These are tricky times to be a fan. Do you stop listening to Michael Jackson’s music after viewing the HBO series Leaving Neverland? Are songs by R. Kelly off your list, even his exuberant “I Believe I Can Fly,” after the Lifetime documentary Surviving R. Kelly featured dozens of women accusing him of abuse and rape? Do you toss out your Mario Batali cookbooks because of the numerous accusations made against him by women who have worked in his restaurants? With St. Patrick’s Day coming up, will you watch John Wayne in The Quiet Man, if TCM dares to run it? In case you missed that one, a 50 year-old interview in Playboy magazine found Duke making disparaging comments about gays and blacks.
I wrote about this topic once before, although with a much different slant, when Tom Cruise was suffering backlash because of his association with Scientology. I asked “Can we like a star’s movies and not like the star?” But with the #metoo movement seeming to engulf an unending number of men, and what these men are being accused of more serious than embracing a suspect religion even when brainwashing may be involved, I have to revisit this issue. And, I must admit, I brace myself for future revelations about men who, like John Wayne, are no longer with us yet live on in their bodies of work.
In some instances, the decision was made for us. Netflix wrote Kevin Spacey out of House of Cards after he was accused of sexual assault by a number of young men. Matt Lauer and Charlie Rose were ousted from NBC’s Today Show and the CBS Morning Show, respectively, when the accusations against them were publicized. Les Moonves, one of the most powerful men in TV, was let go after Ronan Farrow’s report in the New Yorker detailed many instances of inappropriate behavior towards women, but we can still watch reruns of Friends, NCIS, and ER, shows he green-lighted. And even though Harvey Weinstein produced many, many films, some of them Academy Award winners, we can still watch those films without having to see him on the screen.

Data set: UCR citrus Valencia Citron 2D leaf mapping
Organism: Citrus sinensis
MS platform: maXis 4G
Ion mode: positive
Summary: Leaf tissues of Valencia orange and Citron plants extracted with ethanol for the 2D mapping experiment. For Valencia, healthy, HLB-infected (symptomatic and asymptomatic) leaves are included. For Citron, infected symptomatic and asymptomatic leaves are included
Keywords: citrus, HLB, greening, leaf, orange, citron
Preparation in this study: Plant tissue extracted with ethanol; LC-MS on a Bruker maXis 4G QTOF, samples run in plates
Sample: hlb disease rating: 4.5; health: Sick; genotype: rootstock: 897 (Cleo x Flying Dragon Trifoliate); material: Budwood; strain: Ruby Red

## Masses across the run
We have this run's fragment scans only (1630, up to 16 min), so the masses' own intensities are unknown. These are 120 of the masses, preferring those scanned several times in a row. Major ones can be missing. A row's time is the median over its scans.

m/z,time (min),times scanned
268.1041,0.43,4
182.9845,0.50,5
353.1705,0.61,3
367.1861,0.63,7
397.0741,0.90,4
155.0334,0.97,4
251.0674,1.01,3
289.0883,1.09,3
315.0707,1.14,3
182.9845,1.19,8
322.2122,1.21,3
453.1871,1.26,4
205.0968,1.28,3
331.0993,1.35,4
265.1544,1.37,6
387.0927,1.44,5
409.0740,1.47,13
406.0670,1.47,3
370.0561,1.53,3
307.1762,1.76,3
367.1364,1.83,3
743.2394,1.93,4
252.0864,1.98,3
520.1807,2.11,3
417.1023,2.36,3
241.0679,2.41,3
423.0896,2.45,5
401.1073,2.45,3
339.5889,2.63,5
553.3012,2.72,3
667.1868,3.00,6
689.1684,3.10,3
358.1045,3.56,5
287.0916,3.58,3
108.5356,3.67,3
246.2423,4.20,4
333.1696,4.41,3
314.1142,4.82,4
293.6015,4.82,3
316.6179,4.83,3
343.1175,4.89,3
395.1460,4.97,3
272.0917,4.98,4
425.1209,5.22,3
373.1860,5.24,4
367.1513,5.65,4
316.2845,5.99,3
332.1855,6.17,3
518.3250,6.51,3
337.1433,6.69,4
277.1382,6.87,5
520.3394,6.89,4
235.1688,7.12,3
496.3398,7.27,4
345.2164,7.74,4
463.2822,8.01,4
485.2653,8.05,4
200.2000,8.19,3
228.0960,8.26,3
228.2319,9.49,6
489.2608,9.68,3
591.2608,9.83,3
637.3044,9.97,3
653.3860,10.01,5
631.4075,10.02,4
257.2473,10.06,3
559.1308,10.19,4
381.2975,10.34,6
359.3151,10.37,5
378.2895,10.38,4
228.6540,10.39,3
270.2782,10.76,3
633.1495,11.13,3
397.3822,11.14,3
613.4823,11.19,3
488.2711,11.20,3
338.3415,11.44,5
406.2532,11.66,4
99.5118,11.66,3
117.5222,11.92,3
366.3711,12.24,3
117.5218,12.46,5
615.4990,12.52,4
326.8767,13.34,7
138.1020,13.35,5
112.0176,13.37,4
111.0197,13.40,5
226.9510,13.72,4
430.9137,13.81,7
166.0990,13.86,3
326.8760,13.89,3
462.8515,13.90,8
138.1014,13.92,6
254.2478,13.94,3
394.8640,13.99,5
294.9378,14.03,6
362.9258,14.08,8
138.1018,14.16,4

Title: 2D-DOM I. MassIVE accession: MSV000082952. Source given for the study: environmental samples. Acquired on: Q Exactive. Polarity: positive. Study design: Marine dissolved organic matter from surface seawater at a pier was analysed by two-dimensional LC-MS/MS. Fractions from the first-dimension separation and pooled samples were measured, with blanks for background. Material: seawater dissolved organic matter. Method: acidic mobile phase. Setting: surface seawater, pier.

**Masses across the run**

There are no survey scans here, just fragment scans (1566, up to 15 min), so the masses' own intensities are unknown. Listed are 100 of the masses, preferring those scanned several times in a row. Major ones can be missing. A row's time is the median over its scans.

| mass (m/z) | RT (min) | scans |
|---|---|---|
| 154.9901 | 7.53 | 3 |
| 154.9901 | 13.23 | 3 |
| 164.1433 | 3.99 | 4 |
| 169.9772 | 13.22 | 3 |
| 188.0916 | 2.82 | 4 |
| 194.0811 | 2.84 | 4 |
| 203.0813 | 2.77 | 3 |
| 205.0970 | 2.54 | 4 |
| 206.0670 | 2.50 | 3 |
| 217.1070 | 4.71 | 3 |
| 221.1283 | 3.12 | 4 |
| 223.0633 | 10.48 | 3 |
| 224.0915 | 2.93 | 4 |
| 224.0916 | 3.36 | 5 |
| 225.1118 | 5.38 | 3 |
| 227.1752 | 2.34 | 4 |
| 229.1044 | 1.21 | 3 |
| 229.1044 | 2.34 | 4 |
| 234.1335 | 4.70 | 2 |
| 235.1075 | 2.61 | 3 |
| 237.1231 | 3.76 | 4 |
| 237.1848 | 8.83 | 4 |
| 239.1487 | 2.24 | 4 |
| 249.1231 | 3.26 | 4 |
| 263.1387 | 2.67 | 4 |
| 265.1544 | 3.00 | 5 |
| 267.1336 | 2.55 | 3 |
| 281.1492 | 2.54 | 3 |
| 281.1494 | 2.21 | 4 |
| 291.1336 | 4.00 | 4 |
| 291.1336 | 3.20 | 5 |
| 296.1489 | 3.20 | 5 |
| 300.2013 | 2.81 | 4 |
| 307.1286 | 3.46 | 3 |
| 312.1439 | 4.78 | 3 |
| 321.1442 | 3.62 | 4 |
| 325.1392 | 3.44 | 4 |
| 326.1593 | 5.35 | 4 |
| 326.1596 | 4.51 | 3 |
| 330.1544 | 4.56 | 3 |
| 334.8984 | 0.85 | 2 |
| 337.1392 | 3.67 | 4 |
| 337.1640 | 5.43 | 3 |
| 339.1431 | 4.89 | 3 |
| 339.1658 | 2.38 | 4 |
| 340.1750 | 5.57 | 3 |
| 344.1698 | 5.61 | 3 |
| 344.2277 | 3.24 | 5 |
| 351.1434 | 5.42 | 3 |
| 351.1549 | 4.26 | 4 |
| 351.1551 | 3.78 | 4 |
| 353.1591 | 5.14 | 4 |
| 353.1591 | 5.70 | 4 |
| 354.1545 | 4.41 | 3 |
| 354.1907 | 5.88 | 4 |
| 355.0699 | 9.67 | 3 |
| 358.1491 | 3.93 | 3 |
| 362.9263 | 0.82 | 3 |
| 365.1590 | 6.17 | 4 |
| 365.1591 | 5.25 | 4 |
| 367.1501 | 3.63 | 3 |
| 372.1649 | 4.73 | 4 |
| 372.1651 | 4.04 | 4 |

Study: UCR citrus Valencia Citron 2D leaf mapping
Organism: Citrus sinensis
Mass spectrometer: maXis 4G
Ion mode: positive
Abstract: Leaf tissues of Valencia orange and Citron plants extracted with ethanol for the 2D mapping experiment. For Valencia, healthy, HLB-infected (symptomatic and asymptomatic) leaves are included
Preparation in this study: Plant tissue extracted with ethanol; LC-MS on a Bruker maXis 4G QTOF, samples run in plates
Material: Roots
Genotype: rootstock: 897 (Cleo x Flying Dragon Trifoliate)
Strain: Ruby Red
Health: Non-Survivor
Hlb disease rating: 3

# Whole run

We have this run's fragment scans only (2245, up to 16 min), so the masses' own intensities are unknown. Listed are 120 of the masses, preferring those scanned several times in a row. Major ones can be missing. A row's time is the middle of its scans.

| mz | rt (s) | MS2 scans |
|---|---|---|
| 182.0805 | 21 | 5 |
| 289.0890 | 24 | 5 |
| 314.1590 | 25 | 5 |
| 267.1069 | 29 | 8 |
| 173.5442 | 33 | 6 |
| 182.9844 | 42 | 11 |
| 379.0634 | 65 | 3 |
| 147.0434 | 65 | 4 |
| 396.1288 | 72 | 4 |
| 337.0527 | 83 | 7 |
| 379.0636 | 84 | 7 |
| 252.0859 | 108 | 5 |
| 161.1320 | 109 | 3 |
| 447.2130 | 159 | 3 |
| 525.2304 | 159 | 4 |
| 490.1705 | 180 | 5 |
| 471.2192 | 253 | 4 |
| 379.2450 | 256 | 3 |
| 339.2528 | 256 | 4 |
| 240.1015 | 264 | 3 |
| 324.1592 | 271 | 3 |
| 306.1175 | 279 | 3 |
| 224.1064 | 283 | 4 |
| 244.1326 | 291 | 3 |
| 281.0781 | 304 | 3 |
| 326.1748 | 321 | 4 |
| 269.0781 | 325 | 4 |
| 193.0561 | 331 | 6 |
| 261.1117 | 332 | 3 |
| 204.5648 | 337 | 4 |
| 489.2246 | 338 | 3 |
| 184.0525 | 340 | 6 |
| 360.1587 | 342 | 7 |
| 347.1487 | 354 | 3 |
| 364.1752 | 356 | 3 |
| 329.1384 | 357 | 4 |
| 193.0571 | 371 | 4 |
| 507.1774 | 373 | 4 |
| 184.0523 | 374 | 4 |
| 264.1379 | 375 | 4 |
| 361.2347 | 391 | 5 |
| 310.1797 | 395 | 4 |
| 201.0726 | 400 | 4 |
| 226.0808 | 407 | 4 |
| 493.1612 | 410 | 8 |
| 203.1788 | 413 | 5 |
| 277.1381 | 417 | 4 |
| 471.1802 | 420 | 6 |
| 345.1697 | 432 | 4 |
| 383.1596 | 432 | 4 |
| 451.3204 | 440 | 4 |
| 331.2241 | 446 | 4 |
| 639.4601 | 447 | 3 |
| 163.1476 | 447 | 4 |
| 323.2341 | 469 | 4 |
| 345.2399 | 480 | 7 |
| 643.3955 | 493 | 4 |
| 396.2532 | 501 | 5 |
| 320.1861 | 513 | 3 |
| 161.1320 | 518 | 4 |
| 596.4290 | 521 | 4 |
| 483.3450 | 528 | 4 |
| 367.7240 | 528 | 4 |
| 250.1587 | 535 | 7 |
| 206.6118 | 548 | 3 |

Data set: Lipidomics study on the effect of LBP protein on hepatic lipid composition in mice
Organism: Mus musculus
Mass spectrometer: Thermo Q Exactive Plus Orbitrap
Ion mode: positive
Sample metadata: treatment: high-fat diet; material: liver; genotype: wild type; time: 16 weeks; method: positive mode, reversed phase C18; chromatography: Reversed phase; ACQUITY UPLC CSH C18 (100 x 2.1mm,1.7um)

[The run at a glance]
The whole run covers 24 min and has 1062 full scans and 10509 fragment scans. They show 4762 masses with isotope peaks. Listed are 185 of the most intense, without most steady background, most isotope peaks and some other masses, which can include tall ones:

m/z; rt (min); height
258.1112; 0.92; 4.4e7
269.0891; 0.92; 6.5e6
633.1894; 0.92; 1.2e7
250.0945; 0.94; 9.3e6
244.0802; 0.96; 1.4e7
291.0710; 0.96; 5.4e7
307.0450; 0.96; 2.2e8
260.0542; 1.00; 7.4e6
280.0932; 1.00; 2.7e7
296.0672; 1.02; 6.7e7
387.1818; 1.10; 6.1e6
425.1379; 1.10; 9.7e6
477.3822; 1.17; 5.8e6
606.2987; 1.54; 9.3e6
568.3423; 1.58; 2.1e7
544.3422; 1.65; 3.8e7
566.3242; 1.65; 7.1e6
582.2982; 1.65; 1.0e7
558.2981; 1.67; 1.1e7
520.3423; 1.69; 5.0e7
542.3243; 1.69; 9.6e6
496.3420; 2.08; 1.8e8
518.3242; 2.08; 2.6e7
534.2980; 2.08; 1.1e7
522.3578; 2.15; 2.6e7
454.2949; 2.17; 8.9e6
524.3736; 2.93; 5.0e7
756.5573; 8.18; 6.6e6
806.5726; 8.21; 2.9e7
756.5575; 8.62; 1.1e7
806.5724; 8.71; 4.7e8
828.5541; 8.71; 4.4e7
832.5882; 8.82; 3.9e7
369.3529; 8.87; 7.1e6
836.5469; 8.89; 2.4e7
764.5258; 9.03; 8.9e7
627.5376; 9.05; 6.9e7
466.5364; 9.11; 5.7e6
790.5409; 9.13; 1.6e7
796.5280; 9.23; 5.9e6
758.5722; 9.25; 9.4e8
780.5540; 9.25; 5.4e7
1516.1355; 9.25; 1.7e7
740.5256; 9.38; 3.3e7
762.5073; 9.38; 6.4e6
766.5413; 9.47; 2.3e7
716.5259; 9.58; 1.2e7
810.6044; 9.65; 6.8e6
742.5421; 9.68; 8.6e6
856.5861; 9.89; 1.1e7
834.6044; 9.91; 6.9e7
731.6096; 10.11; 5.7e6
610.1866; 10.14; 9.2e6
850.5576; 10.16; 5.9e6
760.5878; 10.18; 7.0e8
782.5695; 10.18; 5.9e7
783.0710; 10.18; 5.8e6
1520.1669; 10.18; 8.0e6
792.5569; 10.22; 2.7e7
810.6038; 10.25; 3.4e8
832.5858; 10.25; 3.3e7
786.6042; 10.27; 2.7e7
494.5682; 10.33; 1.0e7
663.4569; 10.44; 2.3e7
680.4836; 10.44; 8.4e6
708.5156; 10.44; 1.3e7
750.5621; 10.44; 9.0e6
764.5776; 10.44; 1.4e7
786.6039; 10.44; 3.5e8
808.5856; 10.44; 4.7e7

Accusations about Jackson have been swirling around for many years, even before he died of a drug overdose on June 25, 2009. Many questioned all those overnights with young boys at his Neverland ranch. He even talked about being in bed with them. But those boys, now young men, never spoke out as they have in this HBO documentary. That’s the difference. These charges are given credibility by such testimony. Michael is no longer around to defend himself, but his family, particularly his daughter, Paris, are speaking out. Yet it’s easy to be suspicious about his relatives’ loyalty. According to Forbes, Jackson last year pulled in a reported $825 million, “the highest annual total for any entertainer dead or alive,” thanks to the sale of his half of the Sony/ATV catalogue.” No one wants to kill that golden goose.
But the value of even that catalogue could drop precipitously if fans stop listening. So, in the end, it’s up to us. Will we continue to listen to “Thriller”? “Beat It”? “Billie Jean”? Will “I Believe I Can Fly” remain a popular anthem at graduations and weddings? Or every time we make a pasta from one of Batali’s cookbooks, do we get indigestion?
Right now my feeling is that there is enough music and recipes out there by outstanding creators – men and women – that if we have to take a few off our lists, we can survive. In fact, that’s my new anthem, Gloria Gaynor’s, “I Will Survive.”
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